Anyway, I guess this is just a round about way of saying that the best way to do the Crestones Traverse itself is to just link up the two peaks by doing Crestone by it's standard route, over to the Needle and then descend the standard route of the Needle. This is how the majority of people do the route and I guess there are good reasons for that. The only real advantage of our route is that you could also hit up Humboldt (or even Kit Carson and Challenger if you are really tough!), but other than that the standard route is much better.
I mentioned that we descended the North Buttress, but in the downhill direction, route finding isn't that straightforward and you had better take a rope and know what you are doing.
I'd highly recommend avoiding the Northwest Couloir unless you are doing it as a snow climb. If conditions are good, this might make an enjoyable route going up the NW Couloir (as a snow climb) and then doing the Peak to Needle. Ascending the North Buttress and then doing the Peak to Needle would also be great route.
Took the East Gully all the way to the summit. Route finding was easy, as was the ascent. Downclimb of the section above the crossover required focus. Awesome peak!
Took it fairly easy running most of the way up, got up in almost exactly 2 and a half hours from South Colony Lakes Trailhead. The drive was rough but fine in my Outback. Fun scramble, went up on the right (4th class) and down on the 3rd class (left if you're climbing up). Went on to Crestone Peak and then returned back to the trailhead. 7 hours roundtrip including all the talking and summit sitting time.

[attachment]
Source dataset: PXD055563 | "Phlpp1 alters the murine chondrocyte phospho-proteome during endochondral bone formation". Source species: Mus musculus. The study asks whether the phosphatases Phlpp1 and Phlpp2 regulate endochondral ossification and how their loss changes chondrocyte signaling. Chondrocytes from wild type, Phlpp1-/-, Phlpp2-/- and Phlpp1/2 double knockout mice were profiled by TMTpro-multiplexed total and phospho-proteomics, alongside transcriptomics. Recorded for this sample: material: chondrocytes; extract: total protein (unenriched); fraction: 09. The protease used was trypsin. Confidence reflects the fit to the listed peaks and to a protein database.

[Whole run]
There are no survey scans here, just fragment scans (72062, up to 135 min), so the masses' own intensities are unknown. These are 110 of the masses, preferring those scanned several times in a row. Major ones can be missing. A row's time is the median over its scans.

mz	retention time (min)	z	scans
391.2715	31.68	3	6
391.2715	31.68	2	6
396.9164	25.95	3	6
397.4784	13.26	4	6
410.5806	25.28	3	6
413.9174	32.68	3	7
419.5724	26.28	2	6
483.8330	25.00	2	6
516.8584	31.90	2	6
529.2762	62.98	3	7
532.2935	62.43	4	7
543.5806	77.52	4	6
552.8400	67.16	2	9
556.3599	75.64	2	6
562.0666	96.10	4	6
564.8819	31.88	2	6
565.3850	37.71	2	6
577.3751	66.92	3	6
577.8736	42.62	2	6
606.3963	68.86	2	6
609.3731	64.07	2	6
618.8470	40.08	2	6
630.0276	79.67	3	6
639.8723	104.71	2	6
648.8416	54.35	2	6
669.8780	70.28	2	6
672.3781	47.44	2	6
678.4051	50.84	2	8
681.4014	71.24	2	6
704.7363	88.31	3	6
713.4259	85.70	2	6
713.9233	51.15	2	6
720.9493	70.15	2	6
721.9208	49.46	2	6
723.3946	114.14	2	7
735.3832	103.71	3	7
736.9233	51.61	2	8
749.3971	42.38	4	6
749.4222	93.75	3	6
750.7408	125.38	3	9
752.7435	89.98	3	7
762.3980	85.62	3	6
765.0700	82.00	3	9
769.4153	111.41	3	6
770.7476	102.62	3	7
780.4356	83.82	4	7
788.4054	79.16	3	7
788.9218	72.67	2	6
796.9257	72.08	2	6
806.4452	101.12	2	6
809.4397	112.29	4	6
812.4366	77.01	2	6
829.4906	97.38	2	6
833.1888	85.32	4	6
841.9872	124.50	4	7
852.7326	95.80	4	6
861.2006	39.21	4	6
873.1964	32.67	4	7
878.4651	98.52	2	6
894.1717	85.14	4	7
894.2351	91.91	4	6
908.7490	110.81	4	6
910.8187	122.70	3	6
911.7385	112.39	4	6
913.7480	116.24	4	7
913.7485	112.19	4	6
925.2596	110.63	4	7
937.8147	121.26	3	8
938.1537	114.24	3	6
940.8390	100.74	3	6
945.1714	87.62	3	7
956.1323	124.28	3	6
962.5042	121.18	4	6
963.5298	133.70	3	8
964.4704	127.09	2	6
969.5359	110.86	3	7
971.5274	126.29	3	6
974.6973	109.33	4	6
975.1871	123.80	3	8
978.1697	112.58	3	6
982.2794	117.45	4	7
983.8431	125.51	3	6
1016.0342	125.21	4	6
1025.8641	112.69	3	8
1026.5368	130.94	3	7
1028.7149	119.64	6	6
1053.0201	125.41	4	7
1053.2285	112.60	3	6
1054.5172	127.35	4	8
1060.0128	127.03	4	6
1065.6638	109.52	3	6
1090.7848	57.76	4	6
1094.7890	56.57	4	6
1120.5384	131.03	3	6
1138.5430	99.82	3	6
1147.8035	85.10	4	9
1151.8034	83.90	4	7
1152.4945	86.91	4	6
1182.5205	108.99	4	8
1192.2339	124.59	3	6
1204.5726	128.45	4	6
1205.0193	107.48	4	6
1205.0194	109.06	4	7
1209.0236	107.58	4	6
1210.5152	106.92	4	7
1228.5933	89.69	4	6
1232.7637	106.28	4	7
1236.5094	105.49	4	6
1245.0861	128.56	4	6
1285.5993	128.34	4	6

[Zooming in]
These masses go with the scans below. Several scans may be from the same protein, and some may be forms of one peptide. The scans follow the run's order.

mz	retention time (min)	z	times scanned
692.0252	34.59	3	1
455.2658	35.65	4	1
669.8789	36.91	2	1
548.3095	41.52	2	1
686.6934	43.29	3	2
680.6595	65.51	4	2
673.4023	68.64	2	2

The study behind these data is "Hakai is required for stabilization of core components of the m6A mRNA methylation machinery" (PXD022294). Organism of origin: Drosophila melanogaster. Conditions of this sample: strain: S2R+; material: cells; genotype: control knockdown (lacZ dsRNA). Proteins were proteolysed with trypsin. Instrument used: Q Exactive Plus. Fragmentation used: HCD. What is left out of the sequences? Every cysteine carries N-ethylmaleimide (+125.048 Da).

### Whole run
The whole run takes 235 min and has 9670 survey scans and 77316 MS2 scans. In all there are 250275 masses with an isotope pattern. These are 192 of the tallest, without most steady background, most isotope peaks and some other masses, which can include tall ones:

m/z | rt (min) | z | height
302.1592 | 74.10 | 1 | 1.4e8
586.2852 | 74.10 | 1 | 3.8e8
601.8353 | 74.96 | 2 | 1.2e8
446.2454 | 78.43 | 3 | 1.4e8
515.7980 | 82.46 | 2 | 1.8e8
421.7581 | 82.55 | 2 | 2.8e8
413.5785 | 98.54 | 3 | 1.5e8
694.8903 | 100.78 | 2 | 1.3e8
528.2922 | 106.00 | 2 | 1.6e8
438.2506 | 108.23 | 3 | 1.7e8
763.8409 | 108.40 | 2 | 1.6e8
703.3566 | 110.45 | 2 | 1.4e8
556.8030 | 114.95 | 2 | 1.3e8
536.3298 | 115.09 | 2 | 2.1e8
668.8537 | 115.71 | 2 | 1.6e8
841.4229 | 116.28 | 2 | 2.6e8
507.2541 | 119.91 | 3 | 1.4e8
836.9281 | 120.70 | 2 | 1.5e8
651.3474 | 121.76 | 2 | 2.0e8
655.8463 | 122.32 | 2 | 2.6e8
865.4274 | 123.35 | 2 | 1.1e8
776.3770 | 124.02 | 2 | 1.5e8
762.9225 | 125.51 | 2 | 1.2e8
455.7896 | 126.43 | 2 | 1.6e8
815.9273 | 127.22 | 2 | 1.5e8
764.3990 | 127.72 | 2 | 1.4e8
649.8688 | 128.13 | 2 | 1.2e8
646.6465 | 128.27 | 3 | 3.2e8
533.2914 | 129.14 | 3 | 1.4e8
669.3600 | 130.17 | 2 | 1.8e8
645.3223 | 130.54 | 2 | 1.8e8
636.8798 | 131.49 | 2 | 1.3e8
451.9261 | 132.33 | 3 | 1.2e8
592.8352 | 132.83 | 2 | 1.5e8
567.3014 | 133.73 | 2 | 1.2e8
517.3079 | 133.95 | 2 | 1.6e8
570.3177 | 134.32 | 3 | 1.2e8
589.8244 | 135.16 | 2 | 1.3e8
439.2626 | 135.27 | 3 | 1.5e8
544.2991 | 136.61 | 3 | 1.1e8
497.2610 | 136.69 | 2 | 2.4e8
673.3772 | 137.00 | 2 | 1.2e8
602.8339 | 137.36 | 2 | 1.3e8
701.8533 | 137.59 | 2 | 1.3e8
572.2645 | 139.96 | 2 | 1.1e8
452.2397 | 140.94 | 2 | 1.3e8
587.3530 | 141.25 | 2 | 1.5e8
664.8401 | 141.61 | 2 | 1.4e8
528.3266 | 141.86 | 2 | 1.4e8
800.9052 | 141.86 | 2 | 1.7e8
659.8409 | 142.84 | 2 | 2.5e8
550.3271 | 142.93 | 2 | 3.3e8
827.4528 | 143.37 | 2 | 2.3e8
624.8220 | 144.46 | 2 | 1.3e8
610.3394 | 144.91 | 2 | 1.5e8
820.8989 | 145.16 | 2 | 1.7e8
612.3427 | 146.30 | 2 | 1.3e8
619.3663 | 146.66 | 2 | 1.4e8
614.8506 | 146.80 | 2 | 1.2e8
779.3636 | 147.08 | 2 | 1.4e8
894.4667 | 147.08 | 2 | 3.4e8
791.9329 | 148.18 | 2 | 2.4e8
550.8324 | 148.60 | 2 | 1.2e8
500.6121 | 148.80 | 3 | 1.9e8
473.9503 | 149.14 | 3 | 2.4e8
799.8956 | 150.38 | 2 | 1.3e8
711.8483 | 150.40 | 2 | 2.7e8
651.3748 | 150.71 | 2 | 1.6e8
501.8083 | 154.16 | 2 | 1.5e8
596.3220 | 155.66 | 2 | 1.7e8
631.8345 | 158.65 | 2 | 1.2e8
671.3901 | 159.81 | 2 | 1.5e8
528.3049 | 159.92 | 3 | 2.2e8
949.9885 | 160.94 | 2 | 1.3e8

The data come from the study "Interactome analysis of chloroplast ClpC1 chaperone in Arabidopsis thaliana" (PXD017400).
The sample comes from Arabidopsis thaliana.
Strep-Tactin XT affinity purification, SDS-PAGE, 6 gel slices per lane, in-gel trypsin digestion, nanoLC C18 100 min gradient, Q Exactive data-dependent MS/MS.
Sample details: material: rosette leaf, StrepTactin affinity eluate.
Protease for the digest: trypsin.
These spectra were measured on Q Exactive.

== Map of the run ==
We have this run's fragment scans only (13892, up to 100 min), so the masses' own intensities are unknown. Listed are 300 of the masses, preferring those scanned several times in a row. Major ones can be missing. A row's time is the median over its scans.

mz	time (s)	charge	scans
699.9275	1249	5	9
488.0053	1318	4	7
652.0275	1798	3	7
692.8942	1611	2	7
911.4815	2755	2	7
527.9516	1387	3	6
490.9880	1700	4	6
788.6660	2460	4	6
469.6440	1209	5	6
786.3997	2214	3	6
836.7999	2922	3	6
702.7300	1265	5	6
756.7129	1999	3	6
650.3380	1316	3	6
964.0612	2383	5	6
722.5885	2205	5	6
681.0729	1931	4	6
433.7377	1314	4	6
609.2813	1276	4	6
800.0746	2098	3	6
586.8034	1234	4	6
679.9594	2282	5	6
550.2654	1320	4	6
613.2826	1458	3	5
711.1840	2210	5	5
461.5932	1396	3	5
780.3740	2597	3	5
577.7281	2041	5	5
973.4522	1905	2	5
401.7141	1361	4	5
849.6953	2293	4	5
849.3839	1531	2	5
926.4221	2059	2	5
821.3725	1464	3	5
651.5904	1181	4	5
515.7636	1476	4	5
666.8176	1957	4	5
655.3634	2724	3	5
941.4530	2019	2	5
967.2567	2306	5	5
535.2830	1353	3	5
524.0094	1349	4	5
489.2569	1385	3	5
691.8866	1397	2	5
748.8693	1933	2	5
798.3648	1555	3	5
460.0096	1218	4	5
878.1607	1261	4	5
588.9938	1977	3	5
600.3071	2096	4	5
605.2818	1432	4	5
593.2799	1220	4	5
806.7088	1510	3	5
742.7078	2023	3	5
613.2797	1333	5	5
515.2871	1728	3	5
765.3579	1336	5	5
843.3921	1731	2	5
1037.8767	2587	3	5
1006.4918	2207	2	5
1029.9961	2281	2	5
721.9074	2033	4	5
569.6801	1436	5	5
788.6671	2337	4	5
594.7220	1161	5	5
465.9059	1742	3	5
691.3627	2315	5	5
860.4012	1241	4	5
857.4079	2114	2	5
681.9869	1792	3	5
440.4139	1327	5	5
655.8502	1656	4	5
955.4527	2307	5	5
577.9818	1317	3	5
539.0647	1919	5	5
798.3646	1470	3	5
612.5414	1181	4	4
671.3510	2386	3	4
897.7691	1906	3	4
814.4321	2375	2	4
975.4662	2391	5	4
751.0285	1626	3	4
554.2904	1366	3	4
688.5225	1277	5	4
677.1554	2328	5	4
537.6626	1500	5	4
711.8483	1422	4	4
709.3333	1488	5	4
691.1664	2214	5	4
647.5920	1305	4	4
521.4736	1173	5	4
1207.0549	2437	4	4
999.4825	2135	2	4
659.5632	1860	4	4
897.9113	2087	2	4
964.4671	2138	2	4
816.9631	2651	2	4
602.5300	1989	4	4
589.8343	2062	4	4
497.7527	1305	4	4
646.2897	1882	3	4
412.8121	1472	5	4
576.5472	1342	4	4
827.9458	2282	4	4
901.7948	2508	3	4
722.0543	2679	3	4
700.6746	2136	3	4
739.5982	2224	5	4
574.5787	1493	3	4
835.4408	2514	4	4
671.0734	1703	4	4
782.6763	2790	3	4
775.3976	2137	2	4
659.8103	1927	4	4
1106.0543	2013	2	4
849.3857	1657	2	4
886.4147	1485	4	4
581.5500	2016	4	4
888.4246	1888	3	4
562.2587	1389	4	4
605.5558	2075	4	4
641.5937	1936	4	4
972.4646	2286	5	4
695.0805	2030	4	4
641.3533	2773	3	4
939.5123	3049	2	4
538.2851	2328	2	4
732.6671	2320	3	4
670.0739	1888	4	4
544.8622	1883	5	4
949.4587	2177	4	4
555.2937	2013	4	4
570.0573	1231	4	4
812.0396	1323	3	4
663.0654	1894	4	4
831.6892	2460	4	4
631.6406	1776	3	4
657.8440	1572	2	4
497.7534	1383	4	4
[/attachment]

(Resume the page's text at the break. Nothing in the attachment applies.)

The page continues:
Broken Hand pass required micro spikes and an ice axe on this one. The rest was dry as a bone. Stayed in the Class 4 gully both up and down. Fun, solid conglomerate rock. A chipmunk at South Colony Lake ate through our tent and feasted on all our nuts!
#1 09-30-20 My partner, Yadahzoemtn (Lana), and I completed a 6-year journey by reaching this summit, summit #58 of the Colorado 14ers. Our weather was as nice as one could wish for. Lingering snow from a storm two weeks prior made using micro spikes and ice axes necessary for the final 200 vertical feet climbing to Broken Hand Pass. We decided to climb the 4th Class east gully rather than worry about the hairy crossover to the west gully. The east gully was straightforward and just fine, the solid conglomerate rock providing plenty of secure hand holds and foot holds. We came down the east gully and found many cairns, most of which we hadn't seen on the ascent. If conditions are dry and one is comfortable with 4th Class climbing one can use the east gully without reservation.